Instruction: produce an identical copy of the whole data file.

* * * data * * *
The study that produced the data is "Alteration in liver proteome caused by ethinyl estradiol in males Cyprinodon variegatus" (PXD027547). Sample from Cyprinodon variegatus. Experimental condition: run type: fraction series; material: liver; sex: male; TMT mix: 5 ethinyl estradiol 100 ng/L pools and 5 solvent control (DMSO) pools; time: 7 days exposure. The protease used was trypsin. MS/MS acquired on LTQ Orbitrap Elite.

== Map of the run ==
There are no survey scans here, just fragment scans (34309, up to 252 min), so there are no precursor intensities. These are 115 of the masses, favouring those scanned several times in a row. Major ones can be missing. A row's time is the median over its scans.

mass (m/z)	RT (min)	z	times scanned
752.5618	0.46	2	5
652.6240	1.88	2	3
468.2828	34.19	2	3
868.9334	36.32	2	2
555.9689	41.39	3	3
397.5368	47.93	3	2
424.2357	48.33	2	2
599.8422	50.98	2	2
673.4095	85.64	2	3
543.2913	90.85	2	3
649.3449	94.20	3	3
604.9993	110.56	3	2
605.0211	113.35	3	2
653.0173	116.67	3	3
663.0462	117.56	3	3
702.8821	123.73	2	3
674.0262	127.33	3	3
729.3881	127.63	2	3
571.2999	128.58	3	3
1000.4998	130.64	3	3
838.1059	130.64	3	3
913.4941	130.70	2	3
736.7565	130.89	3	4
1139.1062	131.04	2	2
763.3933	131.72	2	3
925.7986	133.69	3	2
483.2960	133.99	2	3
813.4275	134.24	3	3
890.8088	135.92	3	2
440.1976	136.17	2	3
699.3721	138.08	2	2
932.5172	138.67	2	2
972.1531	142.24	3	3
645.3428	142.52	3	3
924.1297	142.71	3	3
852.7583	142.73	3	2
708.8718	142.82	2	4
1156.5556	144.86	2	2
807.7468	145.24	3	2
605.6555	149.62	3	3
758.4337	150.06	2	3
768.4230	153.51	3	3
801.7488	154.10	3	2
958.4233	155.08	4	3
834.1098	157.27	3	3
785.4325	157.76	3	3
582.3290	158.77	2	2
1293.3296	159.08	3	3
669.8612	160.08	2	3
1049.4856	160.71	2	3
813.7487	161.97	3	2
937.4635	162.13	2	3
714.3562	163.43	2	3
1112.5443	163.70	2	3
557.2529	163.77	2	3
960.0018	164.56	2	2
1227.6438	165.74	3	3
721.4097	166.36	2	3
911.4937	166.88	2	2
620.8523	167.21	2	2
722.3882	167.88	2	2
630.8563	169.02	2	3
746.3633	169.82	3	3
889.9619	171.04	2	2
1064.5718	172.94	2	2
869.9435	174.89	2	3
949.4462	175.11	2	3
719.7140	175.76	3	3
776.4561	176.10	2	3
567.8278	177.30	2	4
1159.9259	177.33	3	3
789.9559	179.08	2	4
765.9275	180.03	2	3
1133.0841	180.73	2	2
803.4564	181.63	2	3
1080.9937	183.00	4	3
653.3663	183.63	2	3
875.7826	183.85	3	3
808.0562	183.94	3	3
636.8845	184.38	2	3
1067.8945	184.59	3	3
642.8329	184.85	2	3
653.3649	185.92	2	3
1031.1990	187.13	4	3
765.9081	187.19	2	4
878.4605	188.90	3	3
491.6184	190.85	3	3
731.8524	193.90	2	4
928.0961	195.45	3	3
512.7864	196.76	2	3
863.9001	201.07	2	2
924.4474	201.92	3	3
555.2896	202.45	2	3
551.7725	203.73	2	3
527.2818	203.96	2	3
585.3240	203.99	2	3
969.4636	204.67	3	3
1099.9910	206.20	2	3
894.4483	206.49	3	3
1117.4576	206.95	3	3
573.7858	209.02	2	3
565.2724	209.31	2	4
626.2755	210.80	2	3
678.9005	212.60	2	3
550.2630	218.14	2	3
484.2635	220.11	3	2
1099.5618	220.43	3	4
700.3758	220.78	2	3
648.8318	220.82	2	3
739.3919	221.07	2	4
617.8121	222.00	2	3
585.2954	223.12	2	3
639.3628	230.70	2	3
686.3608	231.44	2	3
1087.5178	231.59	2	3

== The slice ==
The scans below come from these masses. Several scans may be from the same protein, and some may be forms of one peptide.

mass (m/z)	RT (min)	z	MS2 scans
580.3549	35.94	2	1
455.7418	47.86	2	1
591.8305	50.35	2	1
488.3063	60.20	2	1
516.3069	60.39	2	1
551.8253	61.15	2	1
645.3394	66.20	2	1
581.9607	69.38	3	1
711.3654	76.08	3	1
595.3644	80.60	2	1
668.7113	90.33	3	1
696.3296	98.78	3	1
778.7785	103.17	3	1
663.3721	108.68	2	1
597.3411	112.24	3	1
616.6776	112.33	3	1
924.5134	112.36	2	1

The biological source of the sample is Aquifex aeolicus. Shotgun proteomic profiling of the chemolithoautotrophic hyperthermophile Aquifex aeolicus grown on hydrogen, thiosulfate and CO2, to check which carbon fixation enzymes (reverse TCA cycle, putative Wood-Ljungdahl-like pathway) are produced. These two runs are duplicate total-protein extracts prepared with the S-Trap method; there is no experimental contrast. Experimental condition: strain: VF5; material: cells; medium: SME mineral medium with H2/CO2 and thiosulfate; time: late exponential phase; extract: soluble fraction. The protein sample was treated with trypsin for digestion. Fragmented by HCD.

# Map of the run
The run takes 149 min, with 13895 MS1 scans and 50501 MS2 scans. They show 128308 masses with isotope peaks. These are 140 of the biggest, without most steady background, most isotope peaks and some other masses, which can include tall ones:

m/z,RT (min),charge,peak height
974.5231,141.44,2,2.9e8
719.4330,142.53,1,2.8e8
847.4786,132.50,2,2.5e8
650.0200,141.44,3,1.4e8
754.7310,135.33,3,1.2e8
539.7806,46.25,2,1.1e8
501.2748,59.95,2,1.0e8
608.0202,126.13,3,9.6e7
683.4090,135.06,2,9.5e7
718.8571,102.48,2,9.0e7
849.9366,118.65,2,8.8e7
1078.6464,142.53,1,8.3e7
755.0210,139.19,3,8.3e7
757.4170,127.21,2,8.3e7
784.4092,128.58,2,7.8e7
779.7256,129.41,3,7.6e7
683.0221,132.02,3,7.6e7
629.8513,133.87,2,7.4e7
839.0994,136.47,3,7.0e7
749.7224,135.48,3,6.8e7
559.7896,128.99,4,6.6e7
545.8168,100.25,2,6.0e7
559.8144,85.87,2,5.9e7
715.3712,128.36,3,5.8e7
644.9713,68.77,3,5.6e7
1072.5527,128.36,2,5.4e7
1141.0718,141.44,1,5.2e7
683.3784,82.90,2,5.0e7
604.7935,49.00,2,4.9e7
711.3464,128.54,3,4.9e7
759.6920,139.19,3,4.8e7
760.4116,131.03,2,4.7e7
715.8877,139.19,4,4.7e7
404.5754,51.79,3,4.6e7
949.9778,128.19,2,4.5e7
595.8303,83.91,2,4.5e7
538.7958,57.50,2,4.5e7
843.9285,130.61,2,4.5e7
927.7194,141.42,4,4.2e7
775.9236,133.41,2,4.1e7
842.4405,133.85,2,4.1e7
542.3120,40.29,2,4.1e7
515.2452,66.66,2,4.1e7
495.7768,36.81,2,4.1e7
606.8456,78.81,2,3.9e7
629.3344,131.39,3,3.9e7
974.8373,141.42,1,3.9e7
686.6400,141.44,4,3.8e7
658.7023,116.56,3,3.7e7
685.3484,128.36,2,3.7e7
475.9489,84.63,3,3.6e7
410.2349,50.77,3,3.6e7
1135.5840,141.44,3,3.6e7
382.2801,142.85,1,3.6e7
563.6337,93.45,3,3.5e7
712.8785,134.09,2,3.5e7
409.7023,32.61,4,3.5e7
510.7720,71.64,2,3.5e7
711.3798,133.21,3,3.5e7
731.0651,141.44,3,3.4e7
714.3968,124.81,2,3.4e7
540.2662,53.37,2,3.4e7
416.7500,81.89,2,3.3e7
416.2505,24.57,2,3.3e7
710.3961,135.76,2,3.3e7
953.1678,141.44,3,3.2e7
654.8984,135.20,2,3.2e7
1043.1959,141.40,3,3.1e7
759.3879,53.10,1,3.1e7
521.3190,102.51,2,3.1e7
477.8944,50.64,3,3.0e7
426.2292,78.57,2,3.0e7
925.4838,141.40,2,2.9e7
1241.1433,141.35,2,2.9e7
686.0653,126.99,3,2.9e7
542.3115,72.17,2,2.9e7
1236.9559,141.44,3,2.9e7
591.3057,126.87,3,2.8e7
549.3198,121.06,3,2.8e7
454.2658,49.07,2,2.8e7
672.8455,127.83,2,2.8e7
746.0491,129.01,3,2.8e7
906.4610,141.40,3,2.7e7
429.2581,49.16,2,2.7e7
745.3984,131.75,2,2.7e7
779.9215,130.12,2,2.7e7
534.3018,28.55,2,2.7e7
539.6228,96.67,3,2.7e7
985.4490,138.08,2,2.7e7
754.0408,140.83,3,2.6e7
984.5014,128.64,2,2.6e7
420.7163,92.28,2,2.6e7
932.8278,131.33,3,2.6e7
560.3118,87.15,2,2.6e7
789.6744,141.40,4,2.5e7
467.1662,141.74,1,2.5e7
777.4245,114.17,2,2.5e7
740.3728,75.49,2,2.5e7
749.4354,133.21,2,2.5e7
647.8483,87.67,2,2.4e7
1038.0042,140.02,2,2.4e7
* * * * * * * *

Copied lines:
The study that produced the data is "Alteration in liver proteome caused by ethinyl estradiol in males Cyprinodon variegatus" (PXD027547). Sample from Cyprinodon variegatus. Experimental condition: run type: fraction series; material: liver; sex: male; TMT mix: 5 ethinyl estradiol 100 ng/L pools and 5 solvent control (DMSO) pools; time: 7 days exposure. The protease used was trypsin. MS/MS acquired on LTQ Orbitrap Elite.

== Map of the run ==
There are no survey scans here, just fragment scans (34309, up to 252 min), so there are no precursor intensities. These are 115 of the masses, favouring those scanned several times in a row. Major ones can be missing. A row's time is the median over its scans.

mass (m/z)	RT (min)	z	times scanned
752.5618	0.46	2	5
652.6240	1.88	2	3
468.2828	34.19	2	3
868.9334	36.32	2	2
555.9689	41.39	3	3
397.5368	47.93	3	2
424.2357	48.33	2	2
599.8422	50.98	2	2
673.4095	85.64	2	3
543.2913	90.85	2	3
649.3449	94.20	3	3
604.9993	110.56	3	2
605.0211	113.35	3	2
653.0173	116.67	3	3
663.0462	117.56	3	3
702.8821	123.73	2	3
674.0262	127.33	3	3
729.3881	127.63	2	3
571.2999	128.58	3	3
1000.4998	130.64	3	3
838.1059	130.64	3	3
913.4941	130.70	2	3
736.7565	130.89	3	4
1139.1062	131.04	2	2
763.3933	131.72	2	3
925.7986	133.69	3	2
483.2960	133.99	2	3
813.4275	134.24	3	3
890.8088	135.92	3	2
440.1976	136.17	2	3
699.3721	138.08	2	2
932.5172	138.67	2	2
972.1531	142.24	3	3
645.3428	142.52	3	3
924.1297	142.71	3	3
852.7583	142.73	3	2
708.8718	142.82	2	4
1156.5556	144.86	2	2
807.7468	145.24	3	2
605.6555	149.62	3	3
758.4337	150.06	2	3
768.4230	153.51	3	3
801.7488	154.10	3	2
958.4233	155.08	4	3
834.1098	157.27	3	3
785.4325	157.76	3	3
582.3290	158.77	2	2
1293.3296	159.08	3	3
669.8612	160.08	2	3
1049.4856	160.71	2	3
813.7487	161.97	3	2
937.4635	162.13	2	3
714.3562	163.43	2	3
1112.5443	163.70	2	3
557.2529	163.77	2	3
960.0018	164.56	2	2
1227.6438	165.74	3	3
721.4097	166.36	2	3
911.4937	166.88	2	2
620.8523	167.21	2	2
722.3882	167.88	2	2
630.8563	169.02	2	3
746.3633	169.82	3	3
889.9619	171.04	2	2
1064.5718	172.94	2	2
869.9435	174.89	2	3
949.4462	175.11	2	3
719.7140	175.76	3	3
776.4561	176.10	2	3
567.8278	177.30	2	4
1159.9259	177.33	3	3
789.9559	179.08	2	4
765.9275	180.03	2	3
1133.0841	180.73	2	2
803.4564	181.63	2	3
1080.9937	183.00	4	3
653.3663	183.63	2	3
875.7826	183.85	3	3
808.0562	183.94	3	3
636.8845	184.38	2	3
1067.8945	184.59	3	3
642.8329	184.85	2	3
653.3649	185.92	2	3
1031.1990	187.13	4	3
765.9081	187.19	2	4
878.4605	188.90	3	3
491.6184	190.85	3	3
731.8524	193.90	2	4
928.0961	195.45	3	3
512.7864	196.76	2	3
863.9001	201.07	2	2
924.4474	201.92	3	3
555.2896	202.45	2	3
551.7725	203.73	2	3
527.2818	203.96	2	3
585.3240	203.99	2	3
969.4636	204.67	3	3
1099.9910	206.20	2	3
894.4483	206.49	3	3
1117.4576	206.95	3	3
573.7858	209.02	2	3
565.2724	209.31	2	4
626.2755	210.80	2	3
678.9005	212.60	2	3
550.2630	218.14	2	3
484.2635	220.11	3	2
1099.5618	220.43	3	4
700.3758	220.78	2	3
648.8318	220.82	2	3
739.3919	221.07	2	4
617.8121	222.00	2	3
585.2954	223.12	2	3
639.3628	230.70	2	3
686.3608	231.44	2	3
1087.5178	231.59	2	3

== The slice ==
The scans below come from these masses. Several scans may be from the same protein, and some may be forms of one peptide.

mass (m/z)	RT (min)	z	MS2 scans
580.3549	35.94	2	1
455.7418	47.86	2	1
591.8305	50.35	2	1
488.3063	60.20	2	1
516.3069	60.39	2	1
551.8253	61.15	2	1
645.3394	66.20	2	1
581.9607	69.38	3	1
711.3654	76.08	3	1
595.3644	80.60	2	1
668.7113	90.33	3	1
696.3296	98.78	3	1
778.7785	103.17	3	1
663.3721	108.68	2	1
597.3411	112.24	3	1
616.6776	112.33	3	1
924.5134	112.36	2	1

The biological source of the sample is Aquifex aeolicus. Shotgun proteomic profiling of the chemolithoautotrophic hyperthermophile Aquifex aeolicus grown on hydrogen, thiosulfate and CO2, to check which carbon fixation enzymes (reverse TCA cycle, putative Wood-Ljungdahl-like pathway) are produced. These two runs are duplicate total-protein extracts prepared with the S-Trap method; there is no experimental contrast. Experimental condition: strain: VF5; material: cells; medium: SME mineral medium with H2/CO2 and thiosulfate; time: late exponential phase; extract: soluble fraction. The protein sample was treated with trypsin for digestion. Fragmented by HCD.

# Map of the run
The run takes 149 min, with 13895 MS1 scans and 50501 MS2 scans. They show 128308 masses with isotope peaks. These are 140 of the biggest, without most steady background, most isotope peaks and some other masses, which can include tall ones:

m/z,RT (min),charge,peak height
974.5231,141.44,2,2.9e8
719.4330,142.53,1,2.8e8
847.4786,132.50,2,2.5e8
650.0200,141.44,3,1.4e8
754.7310,135.33,3,1.2e8
539.7806,46.25,2,1.1e8
501.2748,59.95,2,1.0e8
608.0202,126.13,3,9.6e7
683.4090,135.06,2,9.5e7
718.8571,102.48,2,9.0e7
849.9366,118.65,2,8.8e7
1078.6464,142.53,1,8.3e7
755.0210,139.19,3,8.3e7
757.4170,127.21,2,8.3e7
784.4092,128.58,2,7.8e7
779.7256,129.41,3,7.6e7
683.0221,132.02,3,7.6e7
629.8513,133.87,2,7.4e7
839.0994,136.47,3,7.0e7
749.7224,135.48,3,6.8e7
559.7896,128.99,4,6.6e7
545.8168,100.25,2,6.0e7
559.8144,85.87,2,5.9e7
715.3712,128.36,3,5.8e7
644.9713,68.77,3,5.6e7
1072.5527,128.36,2,5.4e7
1141.0718,141.44,1,5.2e7
683.3784,82.90,2,5.0e7
604.7935,49.00,2,4.9e7
711.3464,128.54,3,4.9e7
759.6920,139.19,3,4.8e7
760.4116,131.03,2,4.7e7
715.8877,139.19,4,4.7e7
404.5754,51.79,3,4.6e7
949.9778,128.19,2,4.5e7
595.8303,83.91,2,4.5e7
538.7958,57.50,2,4.5e7
843.9285,130.61,2,4.5e7
927.7194,141.42,4,4.2e7
775.9236,133.41,2,4.1e7
842.4405,133.85,2,4.1e7
542.3120,40.29,2,4.1e7
515.2452,66.66,2,4.1e7
495.7768,36.81,2,4.1e7
606.8456,78.81,2,3.9e7
629.3344,131.39,3,3.9e7
974.8373,141.42,1,3.9e7
686.6400,141.44,4,3.8e7
658.7023,116.56,3,3.7e7
685.3484,128.36,2,3.7e7
475.9489,84.63,3,3.6e7
410.2349,50.77,3,3.6e7
1135.5840,141.44,3,3.6e7
382.2801,142.85,1,3.6e7
563.6337,93.45,3,3.5e7
712.8785,134.09,2,3.5e7
409.7023,32.61,4,3.5e7
510.7720,71.64,2,3.5e7
711.3798,133.21,3,3.5e7
731.0651,141.44,3,3.4e7
714.3968,124.81,2,3.4e7
540.2662,53.37,2,3.4e7
416.7500,81.89,2,3.3e7
416.2505,24.57,2,3.3e7
710.3961,135.76,2,3.3e7
953.1678,141.44,3,3.2e7
654.8984,135.20,2,3.2e7
1043.1959,141.40,3,3.1e7
759.3879,53.10,1,3.1e7
521.3190,102.51,2,3.1e7
477.8944,50.64,3,3.0e7
426.2292,78.57,2,3.0e7
925.4838,141.40,2,2.9e7
1241.1433,141.35,2,2.9e7
686.0653,126.99,3,2.9e7
542.3115,72.17,2,2.9e7
1236.9559,141.44,3,2.9e7
591.3057,126.87,3,2.8e7
549.3198,121.06,3,2.8e7
454.2658,49.07,2,2.8e7
672.8455,127.83,2,2.8e7
746.0491,129.01,3,2.8e7
906.4610,141.40,3,2.7e7
429.2581,49.16,2,2.7e7
745.3984,131.75,2,2.7e7
779.9215,130.12,2,2.7e7
534.3018,28.55,2,2.7e7
539.6228,96.67,3,2.7e7
985.4490,138.08,2,2.7e7
754.0408,140.83,3,2.6e7
984.5014,128.64,2,2.6e7
420.7163,92.28,2,2.6e7
932.8278,131.33,3,2.6e7
560.3118,87.15,2,2.6e7
789.6744,141.40,4,2.5e7
467.1662,141.74,1,2.5e7
777.4245,114.17,2,2.5e7
740.3728,75.49,2,2.5e7
749.4354,133.21,2,2.5e7
647.8483,87.67,2,2.4e7
1038.0042,140.02,2,2.4e7